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Knowledge Quiz for Warbird wiz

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Knowledge Quiz for Warbird wiz

Old 04-24-2020, 02:41 PM
  #18376  
Ernie P.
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Adrian? Thanks; Ernie P.
Old 04-25-2020, 05:14 AM
  #18377  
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Which warbird?
  • Twin engine
  • Single seat
  • Believed to be responsible for the death of a very famous pilot.

=Adrian=
Old 04-25-2020, 05:42 AM
  #18378  
elmshoot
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P-59 Aircomet
Killed one the WW2 aces I forget which one. According to Winkel Brown the British test pilot the reason that they were having reliability issues with the engine vs the british engine they were copying the MFG did several modifications to the engine that screwed it up.
Sparky
Old 04-25-2020, 08:46 AM
  #18379  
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I can't find anywhere that a P-59 Airacomet crashed. I did find a P-80 crashing just after take off in , killing the pilot who had tried to bail out at low altitude. That pilot was 40 kill P-38 ace Richard Bong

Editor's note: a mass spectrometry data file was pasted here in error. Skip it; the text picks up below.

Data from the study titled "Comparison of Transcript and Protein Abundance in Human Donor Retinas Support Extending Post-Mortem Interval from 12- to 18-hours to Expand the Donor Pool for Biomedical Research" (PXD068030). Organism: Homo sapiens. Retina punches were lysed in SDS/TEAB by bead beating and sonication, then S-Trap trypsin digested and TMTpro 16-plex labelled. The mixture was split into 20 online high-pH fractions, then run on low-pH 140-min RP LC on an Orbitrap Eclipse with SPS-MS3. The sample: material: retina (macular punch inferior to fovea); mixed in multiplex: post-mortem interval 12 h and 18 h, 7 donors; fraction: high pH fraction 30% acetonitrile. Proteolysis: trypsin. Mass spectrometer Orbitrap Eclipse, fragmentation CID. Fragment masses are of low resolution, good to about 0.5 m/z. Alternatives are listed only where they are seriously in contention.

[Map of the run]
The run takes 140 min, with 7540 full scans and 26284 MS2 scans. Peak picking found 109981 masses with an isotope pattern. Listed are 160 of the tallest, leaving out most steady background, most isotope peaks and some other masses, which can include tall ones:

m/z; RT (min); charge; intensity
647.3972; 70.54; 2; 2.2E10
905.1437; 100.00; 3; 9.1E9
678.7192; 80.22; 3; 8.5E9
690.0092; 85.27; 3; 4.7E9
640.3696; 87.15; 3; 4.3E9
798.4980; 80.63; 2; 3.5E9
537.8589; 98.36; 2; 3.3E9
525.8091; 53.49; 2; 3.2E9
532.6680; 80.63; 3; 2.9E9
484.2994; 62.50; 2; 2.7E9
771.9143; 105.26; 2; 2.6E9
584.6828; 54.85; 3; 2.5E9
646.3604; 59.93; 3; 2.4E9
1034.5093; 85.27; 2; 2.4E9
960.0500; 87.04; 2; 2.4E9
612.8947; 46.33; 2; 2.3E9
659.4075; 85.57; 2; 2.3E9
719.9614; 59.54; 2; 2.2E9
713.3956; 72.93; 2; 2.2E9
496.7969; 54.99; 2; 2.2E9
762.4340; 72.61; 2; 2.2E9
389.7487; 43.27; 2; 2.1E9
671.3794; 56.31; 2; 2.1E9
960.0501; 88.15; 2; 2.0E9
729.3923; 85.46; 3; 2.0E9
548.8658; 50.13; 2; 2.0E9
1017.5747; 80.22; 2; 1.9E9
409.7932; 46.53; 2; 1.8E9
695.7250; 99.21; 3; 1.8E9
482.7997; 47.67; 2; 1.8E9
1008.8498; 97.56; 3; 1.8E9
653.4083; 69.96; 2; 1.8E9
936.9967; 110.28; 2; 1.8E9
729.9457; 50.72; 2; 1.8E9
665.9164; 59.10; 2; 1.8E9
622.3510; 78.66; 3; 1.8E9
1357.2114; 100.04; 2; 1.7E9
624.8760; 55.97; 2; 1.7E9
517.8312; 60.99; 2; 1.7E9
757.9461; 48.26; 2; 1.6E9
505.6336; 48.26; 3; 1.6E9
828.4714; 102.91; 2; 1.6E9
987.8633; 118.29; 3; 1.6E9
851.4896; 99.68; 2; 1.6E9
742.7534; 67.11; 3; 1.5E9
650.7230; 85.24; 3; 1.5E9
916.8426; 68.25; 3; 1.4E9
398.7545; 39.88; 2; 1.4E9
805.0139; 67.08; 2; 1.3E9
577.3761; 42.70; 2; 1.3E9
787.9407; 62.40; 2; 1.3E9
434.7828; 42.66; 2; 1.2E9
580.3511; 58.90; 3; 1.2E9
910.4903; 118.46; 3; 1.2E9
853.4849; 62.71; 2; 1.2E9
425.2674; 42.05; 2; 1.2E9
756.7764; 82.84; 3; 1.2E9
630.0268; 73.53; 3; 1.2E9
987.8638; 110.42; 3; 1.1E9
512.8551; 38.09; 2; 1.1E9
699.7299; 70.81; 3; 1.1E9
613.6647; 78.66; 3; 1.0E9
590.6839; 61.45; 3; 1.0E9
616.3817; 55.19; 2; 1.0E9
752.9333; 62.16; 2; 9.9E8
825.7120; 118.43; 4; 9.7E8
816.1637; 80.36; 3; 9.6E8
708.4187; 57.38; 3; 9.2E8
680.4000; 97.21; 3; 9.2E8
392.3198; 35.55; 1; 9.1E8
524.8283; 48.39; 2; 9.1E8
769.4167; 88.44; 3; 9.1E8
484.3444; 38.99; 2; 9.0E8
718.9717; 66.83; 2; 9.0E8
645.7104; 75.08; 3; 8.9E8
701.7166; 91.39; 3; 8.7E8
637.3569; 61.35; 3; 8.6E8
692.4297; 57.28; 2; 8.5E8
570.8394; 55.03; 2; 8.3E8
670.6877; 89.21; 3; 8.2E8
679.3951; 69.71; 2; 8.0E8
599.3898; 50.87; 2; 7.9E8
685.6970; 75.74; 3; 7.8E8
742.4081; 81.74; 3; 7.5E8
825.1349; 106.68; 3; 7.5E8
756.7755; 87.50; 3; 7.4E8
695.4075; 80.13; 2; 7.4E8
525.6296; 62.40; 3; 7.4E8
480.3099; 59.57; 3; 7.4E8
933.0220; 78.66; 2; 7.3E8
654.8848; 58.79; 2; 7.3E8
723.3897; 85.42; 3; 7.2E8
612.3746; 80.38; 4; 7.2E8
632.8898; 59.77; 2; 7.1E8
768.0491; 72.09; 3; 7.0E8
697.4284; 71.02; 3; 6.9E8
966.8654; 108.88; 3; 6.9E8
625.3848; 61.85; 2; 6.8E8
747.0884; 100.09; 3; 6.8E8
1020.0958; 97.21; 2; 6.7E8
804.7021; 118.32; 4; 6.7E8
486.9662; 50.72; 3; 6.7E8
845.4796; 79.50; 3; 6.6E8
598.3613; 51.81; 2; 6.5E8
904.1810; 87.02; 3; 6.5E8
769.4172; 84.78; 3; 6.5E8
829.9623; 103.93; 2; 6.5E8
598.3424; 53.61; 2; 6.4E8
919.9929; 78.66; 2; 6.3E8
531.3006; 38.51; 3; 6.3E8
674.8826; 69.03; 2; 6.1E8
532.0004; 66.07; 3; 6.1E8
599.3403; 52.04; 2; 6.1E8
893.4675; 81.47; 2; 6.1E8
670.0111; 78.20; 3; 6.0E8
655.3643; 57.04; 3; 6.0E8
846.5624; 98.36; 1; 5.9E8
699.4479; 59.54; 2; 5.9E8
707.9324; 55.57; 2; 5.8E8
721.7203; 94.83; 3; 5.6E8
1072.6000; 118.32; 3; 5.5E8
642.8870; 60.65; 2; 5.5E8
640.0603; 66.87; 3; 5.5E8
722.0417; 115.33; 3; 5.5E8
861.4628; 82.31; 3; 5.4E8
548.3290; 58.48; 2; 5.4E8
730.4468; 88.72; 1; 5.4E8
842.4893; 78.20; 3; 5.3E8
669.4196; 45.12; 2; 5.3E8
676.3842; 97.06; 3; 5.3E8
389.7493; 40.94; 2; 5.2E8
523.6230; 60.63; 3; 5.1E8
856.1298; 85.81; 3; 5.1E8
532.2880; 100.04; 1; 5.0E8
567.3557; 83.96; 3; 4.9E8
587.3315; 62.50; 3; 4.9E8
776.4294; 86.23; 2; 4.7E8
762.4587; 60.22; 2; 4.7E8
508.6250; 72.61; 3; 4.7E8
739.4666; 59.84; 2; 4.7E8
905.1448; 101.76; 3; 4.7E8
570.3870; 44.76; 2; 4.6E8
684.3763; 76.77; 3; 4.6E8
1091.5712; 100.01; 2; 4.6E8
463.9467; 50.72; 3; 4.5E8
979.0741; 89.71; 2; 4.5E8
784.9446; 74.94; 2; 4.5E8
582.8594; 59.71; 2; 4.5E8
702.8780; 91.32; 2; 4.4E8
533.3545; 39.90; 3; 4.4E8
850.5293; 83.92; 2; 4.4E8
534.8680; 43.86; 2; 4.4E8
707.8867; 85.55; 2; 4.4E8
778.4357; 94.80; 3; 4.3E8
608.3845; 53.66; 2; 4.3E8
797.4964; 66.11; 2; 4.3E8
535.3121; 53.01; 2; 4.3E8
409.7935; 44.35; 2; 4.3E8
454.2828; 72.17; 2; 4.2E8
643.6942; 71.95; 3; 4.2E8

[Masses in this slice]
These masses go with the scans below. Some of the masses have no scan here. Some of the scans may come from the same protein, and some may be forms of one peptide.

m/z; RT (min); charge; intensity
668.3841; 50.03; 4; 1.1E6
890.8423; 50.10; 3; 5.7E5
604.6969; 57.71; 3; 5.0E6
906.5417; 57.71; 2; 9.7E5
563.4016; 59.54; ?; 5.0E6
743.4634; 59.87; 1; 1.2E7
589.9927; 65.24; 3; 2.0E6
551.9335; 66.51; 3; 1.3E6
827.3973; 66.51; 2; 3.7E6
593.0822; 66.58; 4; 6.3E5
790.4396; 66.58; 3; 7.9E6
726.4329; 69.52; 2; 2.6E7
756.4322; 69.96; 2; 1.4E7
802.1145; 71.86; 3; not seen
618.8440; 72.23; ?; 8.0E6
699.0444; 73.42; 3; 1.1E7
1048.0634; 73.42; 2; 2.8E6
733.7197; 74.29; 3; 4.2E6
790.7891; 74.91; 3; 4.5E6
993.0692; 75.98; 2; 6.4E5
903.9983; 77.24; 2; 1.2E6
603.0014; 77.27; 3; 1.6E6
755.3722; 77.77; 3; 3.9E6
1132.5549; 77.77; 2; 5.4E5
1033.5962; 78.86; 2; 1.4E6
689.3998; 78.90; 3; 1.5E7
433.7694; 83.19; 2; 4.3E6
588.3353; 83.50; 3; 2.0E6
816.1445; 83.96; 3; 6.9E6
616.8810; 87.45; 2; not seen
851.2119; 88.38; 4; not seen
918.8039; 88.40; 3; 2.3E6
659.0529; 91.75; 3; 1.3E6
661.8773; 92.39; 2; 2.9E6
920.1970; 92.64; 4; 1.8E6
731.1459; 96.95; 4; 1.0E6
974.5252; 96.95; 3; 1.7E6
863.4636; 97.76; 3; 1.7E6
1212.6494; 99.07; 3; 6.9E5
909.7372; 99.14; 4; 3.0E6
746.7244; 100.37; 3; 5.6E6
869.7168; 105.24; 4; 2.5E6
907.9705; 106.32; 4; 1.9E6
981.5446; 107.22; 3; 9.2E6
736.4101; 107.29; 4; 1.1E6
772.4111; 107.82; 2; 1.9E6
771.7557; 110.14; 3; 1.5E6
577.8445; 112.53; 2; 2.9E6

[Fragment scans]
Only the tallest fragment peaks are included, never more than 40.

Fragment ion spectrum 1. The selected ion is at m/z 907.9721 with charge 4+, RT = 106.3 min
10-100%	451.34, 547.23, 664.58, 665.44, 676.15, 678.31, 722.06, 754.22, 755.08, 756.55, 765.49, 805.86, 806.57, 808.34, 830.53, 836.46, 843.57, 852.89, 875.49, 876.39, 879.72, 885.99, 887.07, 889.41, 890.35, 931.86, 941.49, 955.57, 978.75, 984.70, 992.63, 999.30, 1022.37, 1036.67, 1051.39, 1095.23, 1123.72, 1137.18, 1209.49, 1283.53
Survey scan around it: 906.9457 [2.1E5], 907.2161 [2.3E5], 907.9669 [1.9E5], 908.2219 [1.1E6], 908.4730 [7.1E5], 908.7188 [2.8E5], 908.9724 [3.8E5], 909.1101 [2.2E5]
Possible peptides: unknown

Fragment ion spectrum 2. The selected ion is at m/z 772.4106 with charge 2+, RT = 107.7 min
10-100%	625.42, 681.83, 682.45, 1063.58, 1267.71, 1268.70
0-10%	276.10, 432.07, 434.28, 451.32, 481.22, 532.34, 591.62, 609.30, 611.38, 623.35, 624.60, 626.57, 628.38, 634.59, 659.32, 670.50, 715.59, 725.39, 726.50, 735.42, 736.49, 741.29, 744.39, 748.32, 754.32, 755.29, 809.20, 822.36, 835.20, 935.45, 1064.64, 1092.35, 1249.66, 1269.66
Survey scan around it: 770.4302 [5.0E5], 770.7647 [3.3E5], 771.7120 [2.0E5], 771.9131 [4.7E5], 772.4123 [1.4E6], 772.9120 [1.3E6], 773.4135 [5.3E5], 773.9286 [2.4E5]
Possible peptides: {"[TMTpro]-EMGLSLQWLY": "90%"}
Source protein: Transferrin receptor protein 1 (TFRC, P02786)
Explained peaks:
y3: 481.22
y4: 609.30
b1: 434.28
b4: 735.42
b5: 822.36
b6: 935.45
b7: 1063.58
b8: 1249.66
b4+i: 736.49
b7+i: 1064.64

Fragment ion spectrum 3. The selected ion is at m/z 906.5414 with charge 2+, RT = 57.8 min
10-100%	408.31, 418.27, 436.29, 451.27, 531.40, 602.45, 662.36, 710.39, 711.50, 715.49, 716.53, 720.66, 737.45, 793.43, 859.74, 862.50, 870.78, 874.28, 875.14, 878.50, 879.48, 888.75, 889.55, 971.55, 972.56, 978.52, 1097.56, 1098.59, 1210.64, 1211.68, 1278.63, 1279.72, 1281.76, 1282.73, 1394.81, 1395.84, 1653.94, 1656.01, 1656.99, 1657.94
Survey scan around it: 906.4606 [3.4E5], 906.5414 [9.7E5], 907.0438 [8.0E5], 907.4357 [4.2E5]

Last edited by Hydro Junkie; 04-25-2020 at 08:59 AM.
Old 04-26-2020, 04:54 AM
  #18380  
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Originally Posted by Hydro Junkie
I can't find anywhere that a P-59 Airacomet crashed. I did find a P-80 crashing just after take off in , killing the pilot who had tried to bail out at low altitude. That pilot was 40 kill P-38 ace Richard Bong
Yep thats the one I was thinking of....
Old 04-26-2020, 08:44 AM
  #18381  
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No correct answers yet - Another clue...


Which warbird?
  • Twin engine
  • Single seat
  • Believed to be responsible for the death of a very famous pilot.
  • In service for more than 30 years.
=Adrian=
Old 04-27-2020, 04:43 AM
  #18382  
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P-38 St Exuburey
Sparky
Old 04-27-2020, 08:37 AM
  #18383  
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Originally Posted by elmshoot
P-38 St Exuburey
Sparky